From a perspective of just looking at the trade itself, it seems like the Warriors were above and beyond the winners of this deal. While adding Iguodala to the team, the Warriors also unload Richard Jefferson's and Andris Biedrins' overpaid contracts—both of whom had very little impact on the team's success this past season.
On paper, it looks like the Warriors snatched away one of the best two-way players in the league in Iguodala and gave up virtually nothing. On a second look though, the addition of Iguodala has a domino effect on the team itself.
The Inability To Re-Sign Jarrett Jack or Carl Landry
Jack and Landry are probably two of the most valuable role players in the entire league. The most underrated move of the Warriors in the 2012 offseason was adding the two of them to the roster, and a huge part of the team's success was because of them.
In Jack's lone season with the Warriors, he averaged 12.9 PPG and 5.6 APG on 45.2 percent shooting from the field and 40.4 percent from beyond the arc (per Basketball Reference). He saw his minutes increase when the playoffs started and bumped up his scoring average to 17.2 PPG, while increasing his shooting percentage to a remarkable 50.6 percent.
Jack is an eight-year veteran who will be playing on his sixth NBA team in nine seasons in the league, and the Warriors wouldn't have been as successful without his contributions.
Landry, on the other hand, is a physical offensive presence in the paint and his style of play brought a new dimension to the team. His tenacious rebounding and "bruiser" mentality gave the team a sense of toughness down low, which they will definitely miss next year.
As great as Stephen Curry and David Lee were last season, Jack and Landry were instrumental in helping the team reach the playoffs for the first time in six years. Both players could be starters on any other team in the league, so having them as a spark off of the bench was a luxury.
By signing Iguodala to a four-year $48 million contract, there just isn't enough room for Jack and Landry to stay. As great of a player as Iguodala is, he doesn't provide the same amount of offensive firepower as those two players combined.
They Didn't Really Need Another Wing Player
Let's make this clear: Iguodala is a proven star in this league with a lot of versatile components to his game that few other players in this league possess. Right now, he's a better overall player than the two young wing players who started last year—Klay Thompson and Harrison Barnes.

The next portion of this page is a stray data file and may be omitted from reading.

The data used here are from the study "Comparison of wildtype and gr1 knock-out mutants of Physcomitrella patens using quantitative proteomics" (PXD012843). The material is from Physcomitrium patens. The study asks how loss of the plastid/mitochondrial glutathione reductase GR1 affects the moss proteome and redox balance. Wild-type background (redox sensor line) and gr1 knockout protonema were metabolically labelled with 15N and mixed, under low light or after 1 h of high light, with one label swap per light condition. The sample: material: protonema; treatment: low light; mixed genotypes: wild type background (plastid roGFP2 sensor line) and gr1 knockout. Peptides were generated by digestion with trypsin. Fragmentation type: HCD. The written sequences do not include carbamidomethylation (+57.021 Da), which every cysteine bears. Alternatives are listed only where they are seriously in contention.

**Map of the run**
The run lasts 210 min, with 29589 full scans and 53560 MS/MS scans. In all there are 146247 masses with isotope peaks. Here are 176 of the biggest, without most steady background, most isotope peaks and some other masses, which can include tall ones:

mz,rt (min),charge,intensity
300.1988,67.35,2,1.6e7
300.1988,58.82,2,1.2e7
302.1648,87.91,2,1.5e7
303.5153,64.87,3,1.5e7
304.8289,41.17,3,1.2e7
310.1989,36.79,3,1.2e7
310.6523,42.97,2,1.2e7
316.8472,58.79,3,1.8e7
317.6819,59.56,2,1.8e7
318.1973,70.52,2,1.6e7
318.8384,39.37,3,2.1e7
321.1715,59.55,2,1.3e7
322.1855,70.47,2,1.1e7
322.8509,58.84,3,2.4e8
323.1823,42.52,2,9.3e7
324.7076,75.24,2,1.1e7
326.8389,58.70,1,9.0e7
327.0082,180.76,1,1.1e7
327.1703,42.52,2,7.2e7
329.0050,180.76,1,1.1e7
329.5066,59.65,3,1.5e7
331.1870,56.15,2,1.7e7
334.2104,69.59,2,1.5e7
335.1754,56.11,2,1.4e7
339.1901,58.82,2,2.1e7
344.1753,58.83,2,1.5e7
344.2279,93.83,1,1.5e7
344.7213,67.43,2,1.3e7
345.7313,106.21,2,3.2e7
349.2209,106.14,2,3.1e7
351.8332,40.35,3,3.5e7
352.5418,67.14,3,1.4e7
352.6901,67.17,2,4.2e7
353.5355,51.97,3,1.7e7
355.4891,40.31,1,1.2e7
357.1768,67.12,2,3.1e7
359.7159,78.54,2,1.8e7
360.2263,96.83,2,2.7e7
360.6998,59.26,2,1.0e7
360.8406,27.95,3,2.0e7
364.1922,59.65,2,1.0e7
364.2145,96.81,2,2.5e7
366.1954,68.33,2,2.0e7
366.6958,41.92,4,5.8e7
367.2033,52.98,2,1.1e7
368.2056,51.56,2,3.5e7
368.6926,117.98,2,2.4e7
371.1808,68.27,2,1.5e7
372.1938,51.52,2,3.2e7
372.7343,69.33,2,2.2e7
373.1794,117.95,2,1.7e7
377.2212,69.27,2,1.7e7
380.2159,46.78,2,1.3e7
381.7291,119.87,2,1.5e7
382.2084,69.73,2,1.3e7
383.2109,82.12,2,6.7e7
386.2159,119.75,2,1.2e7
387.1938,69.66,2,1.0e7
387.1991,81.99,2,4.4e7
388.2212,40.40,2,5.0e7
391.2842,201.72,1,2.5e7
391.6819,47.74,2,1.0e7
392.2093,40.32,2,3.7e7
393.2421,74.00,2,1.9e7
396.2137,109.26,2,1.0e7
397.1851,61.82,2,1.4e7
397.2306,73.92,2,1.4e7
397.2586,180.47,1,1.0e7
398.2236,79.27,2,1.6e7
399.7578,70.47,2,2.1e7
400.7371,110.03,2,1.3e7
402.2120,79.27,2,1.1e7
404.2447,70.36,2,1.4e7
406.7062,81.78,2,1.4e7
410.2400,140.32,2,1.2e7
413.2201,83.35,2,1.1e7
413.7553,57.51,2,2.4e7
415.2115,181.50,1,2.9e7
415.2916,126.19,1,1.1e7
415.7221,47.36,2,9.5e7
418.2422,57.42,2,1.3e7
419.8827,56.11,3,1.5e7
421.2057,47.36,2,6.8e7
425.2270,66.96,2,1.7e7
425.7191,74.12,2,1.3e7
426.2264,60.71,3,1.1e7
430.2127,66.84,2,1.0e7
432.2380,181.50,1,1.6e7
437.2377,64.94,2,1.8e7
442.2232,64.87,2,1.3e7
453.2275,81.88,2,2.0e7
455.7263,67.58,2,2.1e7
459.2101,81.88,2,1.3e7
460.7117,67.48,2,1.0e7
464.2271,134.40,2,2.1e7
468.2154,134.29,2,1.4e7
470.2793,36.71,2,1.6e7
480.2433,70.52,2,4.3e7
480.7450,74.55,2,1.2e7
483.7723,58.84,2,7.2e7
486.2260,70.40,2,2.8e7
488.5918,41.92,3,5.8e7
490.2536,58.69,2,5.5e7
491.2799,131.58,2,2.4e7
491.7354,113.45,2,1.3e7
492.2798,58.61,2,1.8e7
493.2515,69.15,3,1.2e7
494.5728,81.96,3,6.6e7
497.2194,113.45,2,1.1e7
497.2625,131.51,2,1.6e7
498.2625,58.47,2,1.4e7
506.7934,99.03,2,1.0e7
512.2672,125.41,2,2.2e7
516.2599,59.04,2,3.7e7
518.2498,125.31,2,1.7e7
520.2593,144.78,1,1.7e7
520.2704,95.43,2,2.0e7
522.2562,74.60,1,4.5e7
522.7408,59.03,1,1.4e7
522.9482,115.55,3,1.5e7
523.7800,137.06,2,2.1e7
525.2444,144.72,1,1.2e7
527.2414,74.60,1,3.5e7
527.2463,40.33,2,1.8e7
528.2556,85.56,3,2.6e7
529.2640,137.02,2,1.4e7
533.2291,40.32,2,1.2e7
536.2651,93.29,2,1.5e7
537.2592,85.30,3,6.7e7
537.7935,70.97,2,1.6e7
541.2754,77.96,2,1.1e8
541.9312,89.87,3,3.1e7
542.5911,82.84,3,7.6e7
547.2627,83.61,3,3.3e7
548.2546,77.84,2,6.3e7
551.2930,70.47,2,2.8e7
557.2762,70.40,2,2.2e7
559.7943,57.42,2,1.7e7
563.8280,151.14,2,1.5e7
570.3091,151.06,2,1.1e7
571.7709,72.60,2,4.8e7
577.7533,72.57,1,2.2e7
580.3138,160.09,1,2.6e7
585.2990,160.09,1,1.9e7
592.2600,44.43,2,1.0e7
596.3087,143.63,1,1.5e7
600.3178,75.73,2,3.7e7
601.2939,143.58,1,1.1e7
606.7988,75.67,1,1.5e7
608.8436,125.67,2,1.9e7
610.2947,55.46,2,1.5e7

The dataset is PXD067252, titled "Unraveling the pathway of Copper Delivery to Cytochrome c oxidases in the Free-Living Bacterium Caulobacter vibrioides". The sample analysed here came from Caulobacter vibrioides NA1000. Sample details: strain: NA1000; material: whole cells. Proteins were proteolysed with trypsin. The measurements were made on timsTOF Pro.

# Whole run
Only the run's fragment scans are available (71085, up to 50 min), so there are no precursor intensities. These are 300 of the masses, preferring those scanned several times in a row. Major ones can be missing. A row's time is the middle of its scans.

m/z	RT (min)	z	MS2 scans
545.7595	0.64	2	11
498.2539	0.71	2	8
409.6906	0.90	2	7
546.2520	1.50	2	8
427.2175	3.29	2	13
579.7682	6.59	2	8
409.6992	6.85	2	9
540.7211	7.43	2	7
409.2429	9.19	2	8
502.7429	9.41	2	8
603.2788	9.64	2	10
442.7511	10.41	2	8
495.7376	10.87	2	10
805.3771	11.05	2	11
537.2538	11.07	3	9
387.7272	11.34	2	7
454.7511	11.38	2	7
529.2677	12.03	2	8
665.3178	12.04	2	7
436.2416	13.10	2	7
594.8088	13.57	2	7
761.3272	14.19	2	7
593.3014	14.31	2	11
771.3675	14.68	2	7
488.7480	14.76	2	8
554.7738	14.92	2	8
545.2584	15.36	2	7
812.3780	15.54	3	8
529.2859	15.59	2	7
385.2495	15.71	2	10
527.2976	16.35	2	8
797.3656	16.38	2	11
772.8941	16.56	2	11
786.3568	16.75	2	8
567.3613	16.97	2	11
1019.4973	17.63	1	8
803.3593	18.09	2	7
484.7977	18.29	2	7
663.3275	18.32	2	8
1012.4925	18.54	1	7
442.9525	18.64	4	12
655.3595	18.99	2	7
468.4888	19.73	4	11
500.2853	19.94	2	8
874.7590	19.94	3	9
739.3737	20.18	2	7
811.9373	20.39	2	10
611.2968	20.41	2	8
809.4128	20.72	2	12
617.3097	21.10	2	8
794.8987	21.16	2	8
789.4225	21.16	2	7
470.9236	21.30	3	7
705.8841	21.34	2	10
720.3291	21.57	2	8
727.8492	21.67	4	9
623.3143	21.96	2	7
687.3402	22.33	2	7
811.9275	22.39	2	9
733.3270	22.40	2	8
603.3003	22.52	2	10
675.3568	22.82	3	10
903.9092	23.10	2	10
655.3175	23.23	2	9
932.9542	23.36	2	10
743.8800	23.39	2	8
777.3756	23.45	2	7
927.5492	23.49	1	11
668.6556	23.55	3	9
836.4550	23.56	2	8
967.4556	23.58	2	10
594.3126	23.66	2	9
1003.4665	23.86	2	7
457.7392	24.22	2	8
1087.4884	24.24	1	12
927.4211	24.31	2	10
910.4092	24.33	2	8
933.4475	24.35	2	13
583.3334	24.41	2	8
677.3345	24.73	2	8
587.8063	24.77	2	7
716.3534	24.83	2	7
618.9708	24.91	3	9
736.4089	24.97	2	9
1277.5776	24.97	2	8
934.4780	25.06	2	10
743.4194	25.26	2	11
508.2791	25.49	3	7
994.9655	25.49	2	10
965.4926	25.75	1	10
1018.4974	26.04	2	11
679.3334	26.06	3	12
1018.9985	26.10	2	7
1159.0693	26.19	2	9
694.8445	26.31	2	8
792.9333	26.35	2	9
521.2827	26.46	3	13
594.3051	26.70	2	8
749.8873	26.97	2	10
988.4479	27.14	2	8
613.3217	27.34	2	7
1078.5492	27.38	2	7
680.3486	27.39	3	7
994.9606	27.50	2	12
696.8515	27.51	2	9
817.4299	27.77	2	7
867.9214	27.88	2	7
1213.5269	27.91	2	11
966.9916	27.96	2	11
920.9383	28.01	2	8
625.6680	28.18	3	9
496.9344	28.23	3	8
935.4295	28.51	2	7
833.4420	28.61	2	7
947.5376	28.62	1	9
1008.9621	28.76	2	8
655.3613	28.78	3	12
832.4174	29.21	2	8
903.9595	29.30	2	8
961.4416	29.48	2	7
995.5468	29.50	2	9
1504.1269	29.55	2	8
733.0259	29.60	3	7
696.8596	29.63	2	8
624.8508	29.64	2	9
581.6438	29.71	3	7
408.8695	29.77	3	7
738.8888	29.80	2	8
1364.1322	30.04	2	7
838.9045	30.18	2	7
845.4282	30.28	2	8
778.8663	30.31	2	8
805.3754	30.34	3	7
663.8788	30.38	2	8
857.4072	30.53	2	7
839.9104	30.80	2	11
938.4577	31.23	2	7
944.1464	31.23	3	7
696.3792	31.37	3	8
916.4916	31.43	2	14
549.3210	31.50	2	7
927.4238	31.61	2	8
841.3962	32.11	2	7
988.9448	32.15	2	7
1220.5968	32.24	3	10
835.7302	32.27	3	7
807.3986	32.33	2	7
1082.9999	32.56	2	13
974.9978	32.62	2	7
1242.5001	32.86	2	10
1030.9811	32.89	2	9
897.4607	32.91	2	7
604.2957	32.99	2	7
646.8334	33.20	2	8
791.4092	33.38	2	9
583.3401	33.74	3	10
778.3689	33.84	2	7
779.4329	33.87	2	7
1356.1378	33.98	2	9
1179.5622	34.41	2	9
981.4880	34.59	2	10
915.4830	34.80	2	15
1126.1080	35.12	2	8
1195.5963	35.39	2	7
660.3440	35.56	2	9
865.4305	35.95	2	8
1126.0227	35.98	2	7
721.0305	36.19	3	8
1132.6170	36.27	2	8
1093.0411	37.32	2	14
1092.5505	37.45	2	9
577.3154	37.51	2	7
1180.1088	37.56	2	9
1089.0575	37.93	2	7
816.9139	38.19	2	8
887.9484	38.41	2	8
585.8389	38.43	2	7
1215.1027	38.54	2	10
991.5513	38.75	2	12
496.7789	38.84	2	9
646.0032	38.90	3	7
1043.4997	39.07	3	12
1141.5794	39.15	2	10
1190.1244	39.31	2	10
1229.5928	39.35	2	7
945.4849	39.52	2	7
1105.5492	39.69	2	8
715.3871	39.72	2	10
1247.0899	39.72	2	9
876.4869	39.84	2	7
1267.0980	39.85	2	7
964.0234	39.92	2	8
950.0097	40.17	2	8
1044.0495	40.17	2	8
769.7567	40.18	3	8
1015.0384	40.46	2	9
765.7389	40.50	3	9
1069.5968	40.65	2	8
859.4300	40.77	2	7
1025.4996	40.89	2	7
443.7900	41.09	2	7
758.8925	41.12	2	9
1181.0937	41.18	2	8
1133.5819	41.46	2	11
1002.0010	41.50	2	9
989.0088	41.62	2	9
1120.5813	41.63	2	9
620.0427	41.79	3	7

However, he already reached his ceiling a few years ago and there isn't anything more to expect from Iguodala. He's 29 years old and he will be the same type of player for the rest of his career, so we know what we're getting out of him.
Unfortunately, adding Iguodala to the team means that either Thompson or Barnes will see less action next season. Thompson, 23, and Barnes, 21, are the future of this team along with Curry, and it must be hard to watch from the sidelines after coming off of spectacular individual postseason performances.
Thompson is quickly developing into one of the best shooters in the league, if he isn't one of them already. For his career, he's a 40.6 percent three-point shooter and his performance in Game 2 of the Western Conference semifinals against the San Antonio Spurs was one of the best shooting displays in NBA history. He connected on 8 out of 9 three-pointers and led the team with 34 points to tie the series at 1-1.
Barnes' postseason was highlighted by a handful of great performances as well, but the most noticeable stat was his playing time. After playing 25.4 minutes per game during the regular season, he saw 38.4 minutes per game during the playoffs. Even with the increased minutes, Barnes still showed the same poise and efficiency, and he made it clear that he wasn't phased while playing in the biggest games of his young career.
Defensively, Iguodala is a few notches higher than either of those two players. However, his individual defense isn't enough to make up for every other area of the game. Actually, both Thompson's and Barnes' defense is vastly underrated. According to 82games.com, Thompson held opposing shooting guards to a PER of 13.5 and opposing small forwards to a PER of 14.1 last season, while Barnes held opposing small forwards to a PER of 13.2. From just looking at the numbers, Iguodala is only slightly better defensively as he held opposing shooting guards to a PER of 12.7.
Long Term Financial Constraints
The Warriors have already locked up Iguodala, Curry and Lee for the next three to four years (via Hoops Hype), and they won't have many options to improve their team down the road so they need to rely on their young talent to develop.
Andrew Bogut's contract expires after the 2013-14 season, but the Warriors might be forced to let him go. There won't be any other quality centers available in the future, but a healthy Bogut is a defensive stalwart and top-ten center in the league. He will earn less than the $14 million he's owed next season, but he will still command a hefty contract on the open market.
Furthermore, the organization might struggle to secure Thompson and Barnes with extensions when they become restrained by the salary cap. This also brings up another interesting scenario, as the Warriors could look to use one of their young players as trade bait in the near future if they are unable to re-sign them.
In either case, the addition of Iguodala means that the team wants to win right now, which probably isn't the best idea. The core of Curry, Thompson and Barnes is still young and developing and it seems like the Warriors may be giving up a promising future to contend for championship right now.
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